This selection of short dance films features narrative films from the U.S., the U.K., China, Japan, Finland, and Canada.
Martha Gregory, Noah Fowler, Kenny Polyak, USA, 2015, 1m
A male duet takes the physical to an emotional high.
Thomas Freundlich, Finland, 2016, 9m
On a desolate arctic shore, a lonely ice fisherman discovers his prehistoric counterpart frozen in the sea ice and thaws out his newfound brother. With droll humor, Freundlich pays homage to the slapstick and melancholy of classic movies.
Color of Reality
Jon Boogz, USA, 2016, 6m
Alexa Meade is a visual storyteller who paints directly on the human body, creating a two-dimensional effect. Here she collaborates with movement artists Jon Boogz and Lil Buck to produce an animated narrative that speaks to our country’s frustrations with the violence that haunts American society today.
Charli Brissey, USA, 2016, 2m
Two dandies flirt over a game of chess.
How You Look at It
Wendy Seyb, USA, 2015, 9m
How You Look At It is a silent dance comedy starring Emmy-winner Peter Scolari (Girls), inspired by the Carl Jung quote “It all depends on how we look at things, and not how they are themselves.” With a little help from his environment and the theme songs running through his head, our hero fulfills his quest to be with his newfound love . . . or at least, say hello to her.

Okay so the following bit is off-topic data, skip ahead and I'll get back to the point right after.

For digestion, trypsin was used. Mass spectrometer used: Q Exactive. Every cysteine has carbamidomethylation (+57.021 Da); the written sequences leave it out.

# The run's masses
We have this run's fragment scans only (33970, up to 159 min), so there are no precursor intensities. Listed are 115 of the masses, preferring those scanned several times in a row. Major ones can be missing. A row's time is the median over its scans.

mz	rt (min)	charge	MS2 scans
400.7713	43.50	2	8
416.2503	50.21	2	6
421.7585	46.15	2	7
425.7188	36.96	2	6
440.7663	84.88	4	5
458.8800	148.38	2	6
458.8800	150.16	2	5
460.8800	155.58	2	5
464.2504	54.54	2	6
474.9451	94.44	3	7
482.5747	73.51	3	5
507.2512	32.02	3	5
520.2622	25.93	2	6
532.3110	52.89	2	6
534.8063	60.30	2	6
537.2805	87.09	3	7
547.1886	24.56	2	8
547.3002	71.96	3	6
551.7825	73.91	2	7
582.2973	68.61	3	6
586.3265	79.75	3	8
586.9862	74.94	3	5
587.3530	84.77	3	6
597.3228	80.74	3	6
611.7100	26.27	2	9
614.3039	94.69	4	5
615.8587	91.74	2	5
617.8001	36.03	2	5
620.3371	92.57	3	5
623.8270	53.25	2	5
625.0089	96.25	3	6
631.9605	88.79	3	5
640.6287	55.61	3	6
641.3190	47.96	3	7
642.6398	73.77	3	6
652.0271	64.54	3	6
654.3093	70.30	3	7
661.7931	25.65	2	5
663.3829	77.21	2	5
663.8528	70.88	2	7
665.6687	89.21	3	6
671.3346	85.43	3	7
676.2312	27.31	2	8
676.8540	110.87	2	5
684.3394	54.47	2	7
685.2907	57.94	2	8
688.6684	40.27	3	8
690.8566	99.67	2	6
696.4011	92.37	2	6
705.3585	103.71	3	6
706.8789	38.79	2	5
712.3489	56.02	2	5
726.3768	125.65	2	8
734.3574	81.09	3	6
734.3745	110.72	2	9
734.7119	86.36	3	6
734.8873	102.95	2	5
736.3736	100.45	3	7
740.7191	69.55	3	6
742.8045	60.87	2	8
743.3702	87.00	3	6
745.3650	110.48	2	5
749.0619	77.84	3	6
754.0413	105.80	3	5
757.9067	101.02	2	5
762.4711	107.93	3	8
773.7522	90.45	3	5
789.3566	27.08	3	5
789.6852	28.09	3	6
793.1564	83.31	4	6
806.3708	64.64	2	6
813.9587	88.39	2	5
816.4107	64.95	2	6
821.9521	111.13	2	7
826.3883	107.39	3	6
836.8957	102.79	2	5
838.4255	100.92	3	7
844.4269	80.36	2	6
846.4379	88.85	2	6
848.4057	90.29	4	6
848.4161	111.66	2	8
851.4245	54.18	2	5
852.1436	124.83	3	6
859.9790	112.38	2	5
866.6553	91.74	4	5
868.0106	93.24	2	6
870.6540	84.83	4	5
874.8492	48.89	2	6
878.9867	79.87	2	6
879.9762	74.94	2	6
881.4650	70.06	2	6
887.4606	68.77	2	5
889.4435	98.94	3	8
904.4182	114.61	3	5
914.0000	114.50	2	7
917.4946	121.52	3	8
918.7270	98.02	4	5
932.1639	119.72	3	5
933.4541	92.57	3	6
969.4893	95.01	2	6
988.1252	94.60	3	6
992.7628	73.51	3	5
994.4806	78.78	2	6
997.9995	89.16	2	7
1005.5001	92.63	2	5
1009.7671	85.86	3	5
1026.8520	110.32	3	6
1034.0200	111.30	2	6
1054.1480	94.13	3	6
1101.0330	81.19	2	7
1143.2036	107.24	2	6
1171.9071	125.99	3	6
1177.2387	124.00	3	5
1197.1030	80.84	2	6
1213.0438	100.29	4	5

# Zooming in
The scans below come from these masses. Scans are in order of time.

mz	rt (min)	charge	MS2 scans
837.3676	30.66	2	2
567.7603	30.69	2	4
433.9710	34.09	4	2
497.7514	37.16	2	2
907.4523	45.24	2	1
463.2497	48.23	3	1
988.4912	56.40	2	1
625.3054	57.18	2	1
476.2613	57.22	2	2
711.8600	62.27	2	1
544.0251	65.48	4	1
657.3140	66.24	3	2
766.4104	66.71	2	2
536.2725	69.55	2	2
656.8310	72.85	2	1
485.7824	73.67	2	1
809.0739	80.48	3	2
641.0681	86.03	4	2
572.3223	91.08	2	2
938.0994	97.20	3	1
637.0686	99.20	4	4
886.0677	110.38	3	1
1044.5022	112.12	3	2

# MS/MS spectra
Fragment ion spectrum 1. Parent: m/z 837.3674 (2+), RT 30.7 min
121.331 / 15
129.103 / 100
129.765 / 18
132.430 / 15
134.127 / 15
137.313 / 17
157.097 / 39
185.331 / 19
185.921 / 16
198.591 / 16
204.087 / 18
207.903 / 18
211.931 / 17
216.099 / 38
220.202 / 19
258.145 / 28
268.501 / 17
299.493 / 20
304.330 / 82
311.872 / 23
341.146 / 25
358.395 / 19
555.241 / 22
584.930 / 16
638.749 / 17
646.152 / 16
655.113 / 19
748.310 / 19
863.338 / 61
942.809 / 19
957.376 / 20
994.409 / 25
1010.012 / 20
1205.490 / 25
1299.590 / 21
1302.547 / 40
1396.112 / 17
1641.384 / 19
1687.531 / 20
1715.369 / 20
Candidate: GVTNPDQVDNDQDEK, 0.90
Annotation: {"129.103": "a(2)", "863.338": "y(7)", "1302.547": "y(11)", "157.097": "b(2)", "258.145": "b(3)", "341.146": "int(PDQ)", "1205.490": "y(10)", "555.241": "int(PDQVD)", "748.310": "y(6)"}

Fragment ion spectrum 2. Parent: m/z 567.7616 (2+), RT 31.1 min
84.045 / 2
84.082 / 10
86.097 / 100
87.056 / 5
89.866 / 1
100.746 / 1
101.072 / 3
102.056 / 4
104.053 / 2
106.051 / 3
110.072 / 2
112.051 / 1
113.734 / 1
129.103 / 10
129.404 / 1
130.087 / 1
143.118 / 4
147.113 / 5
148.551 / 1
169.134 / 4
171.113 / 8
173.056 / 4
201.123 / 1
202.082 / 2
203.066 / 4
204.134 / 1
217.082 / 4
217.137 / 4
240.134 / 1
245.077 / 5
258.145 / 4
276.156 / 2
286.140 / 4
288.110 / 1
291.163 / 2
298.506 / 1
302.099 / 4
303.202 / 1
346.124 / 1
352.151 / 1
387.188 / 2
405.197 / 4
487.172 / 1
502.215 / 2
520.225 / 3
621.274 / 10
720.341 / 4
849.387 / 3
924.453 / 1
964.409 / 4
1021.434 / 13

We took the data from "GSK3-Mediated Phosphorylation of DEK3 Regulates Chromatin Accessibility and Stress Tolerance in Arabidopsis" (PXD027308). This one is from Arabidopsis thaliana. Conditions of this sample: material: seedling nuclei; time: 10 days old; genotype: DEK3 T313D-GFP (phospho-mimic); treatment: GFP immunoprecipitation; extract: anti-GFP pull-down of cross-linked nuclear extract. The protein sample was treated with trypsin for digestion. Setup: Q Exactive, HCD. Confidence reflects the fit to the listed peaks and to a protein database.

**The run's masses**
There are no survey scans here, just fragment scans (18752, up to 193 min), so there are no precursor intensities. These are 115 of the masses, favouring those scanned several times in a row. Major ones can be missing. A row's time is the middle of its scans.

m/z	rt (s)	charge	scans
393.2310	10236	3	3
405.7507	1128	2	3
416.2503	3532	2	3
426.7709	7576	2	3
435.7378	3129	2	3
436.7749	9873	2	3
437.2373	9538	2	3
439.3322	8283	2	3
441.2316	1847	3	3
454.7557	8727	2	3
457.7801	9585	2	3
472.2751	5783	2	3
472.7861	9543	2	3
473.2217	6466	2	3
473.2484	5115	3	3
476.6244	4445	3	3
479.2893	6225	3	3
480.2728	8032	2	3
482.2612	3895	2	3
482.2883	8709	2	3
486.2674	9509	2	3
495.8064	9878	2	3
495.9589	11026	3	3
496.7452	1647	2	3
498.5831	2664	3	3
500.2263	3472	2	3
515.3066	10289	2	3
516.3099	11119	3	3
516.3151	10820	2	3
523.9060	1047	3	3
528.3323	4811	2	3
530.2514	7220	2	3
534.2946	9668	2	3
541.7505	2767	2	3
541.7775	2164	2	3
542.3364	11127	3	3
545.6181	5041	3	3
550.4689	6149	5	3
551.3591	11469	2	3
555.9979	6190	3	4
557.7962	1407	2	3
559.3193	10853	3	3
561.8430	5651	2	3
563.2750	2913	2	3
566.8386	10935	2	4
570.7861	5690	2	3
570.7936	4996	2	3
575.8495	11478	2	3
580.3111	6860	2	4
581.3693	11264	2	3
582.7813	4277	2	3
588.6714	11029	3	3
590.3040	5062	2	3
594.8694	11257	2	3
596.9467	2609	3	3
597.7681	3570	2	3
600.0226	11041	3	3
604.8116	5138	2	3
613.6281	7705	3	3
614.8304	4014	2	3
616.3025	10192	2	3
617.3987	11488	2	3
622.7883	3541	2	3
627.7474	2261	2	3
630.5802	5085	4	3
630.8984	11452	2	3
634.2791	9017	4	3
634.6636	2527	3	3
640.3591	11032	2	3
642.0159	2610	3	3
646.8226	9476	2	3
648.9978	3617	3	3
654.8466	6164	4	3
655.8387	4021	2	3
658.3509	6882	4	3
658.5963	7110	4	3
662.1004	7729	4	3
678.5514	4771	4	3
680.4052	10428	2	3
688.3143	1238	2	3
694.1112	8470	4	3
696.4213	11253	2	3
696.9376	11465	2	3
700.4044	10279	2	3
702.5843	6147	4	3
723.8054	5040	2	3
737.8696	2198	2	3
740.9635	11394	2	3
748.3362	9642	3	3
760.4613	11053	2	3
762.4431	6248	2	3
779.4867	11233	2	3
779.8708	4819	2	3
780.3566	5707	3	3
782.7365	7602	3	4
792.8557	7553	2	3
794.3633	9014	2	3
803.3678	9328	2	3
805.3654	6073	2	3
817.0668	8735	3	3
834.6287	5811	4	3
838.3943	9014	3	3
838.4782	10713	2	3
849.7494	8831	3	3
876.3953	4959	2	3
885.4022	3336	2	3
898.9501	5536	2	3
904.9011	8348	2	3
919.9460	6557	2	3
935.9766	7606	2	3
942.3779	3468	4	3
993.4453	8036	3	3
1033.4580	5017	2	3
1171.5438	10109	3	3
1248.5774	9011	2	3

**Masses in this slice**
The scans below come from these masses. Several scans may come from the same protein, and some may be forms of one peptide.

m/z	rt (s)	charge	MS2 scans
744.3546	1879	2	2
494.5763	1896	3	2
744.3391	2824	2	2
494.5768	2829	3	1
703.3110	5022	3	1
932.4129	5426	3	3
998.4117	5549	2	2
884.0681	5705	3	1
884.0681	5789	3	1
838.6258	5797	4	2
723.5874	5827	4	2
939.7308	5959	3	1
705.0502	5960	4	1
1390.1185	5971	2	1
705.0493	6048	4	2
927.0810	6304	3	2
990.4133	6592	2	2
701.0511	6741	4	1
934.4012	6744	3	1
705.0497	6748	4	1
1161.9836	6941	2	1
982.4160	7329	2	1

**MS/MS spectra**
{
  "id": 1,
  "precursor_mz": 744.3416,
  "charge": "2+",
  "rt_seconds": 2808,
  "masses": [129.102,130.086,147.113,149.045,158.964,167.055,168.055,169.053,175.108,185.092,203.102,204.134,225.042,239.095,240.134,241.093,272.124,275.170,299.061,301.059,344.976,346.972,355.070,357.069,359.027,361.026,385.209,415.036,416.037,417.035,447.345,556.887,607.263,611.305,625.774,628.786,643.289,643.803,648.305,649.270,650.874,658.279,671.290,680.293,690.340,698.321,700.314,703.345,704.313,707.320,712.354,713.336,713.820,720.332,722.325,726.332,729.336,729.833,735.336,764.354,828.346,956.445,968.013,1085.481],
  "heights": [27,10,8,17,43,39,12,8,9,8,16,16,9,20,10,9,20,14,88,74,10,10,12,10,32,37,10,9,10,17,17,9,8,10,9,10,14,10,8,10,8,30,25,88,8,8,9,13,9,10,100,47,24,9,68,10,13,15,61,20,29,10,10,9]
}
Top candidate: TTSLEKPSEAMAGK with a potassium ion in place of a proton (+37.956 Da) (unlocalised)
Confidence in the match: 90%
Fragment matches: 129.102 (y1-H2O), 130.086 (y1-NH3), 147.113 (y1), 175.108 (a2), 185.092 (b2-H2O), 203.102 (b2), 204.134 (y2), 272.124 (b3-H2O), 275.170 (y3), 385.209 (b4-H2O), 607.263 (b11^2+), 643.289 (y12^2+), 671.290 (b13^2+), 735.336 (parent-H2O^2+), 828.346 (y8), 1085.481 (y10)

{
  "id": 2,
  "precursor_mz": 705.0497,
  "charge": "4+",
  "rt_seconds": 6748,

Molat & Molat
Katharine Duhamel, USA, 2016, 6m
This is the story of Pascal Molat dancing, as told by Matisse Molat, age five.
Yasuaki Fujinami, Japan, 2016, 4m
A man in a subway car is impelled to break free of his demons.
The First Date
Mary John Frank, USA, 2016, 6m
Natalie and David experience attraction, doubt, and disagreement and make excellent partners in crime.
The Song of GuQin—Rain & Summer
Alex (Zhen Wu), China, 2016, 4m
An interactive dance performance featuring a girl growing up confused and a boy who plays ball with an imaginary partner.
Katherine MacNaughton, Canada, 2016, 6m
A rebuke to technology and the isolation it can create.
What Goes Up . . .
Hollye Bynum, USA, 2015, 3m
A time-lapse of two individuals experiencing the journey of a full romantic relationship from finish to start.
Graham Clayton-Chance, UK, 2015, 6m
The verbal and physical slapstick of this dance monologue suggests dark truths behind love, sex, and relationships. Taken from the archive of the late Nigel Charnock, this is the first in a series of new films that honor his classic performances.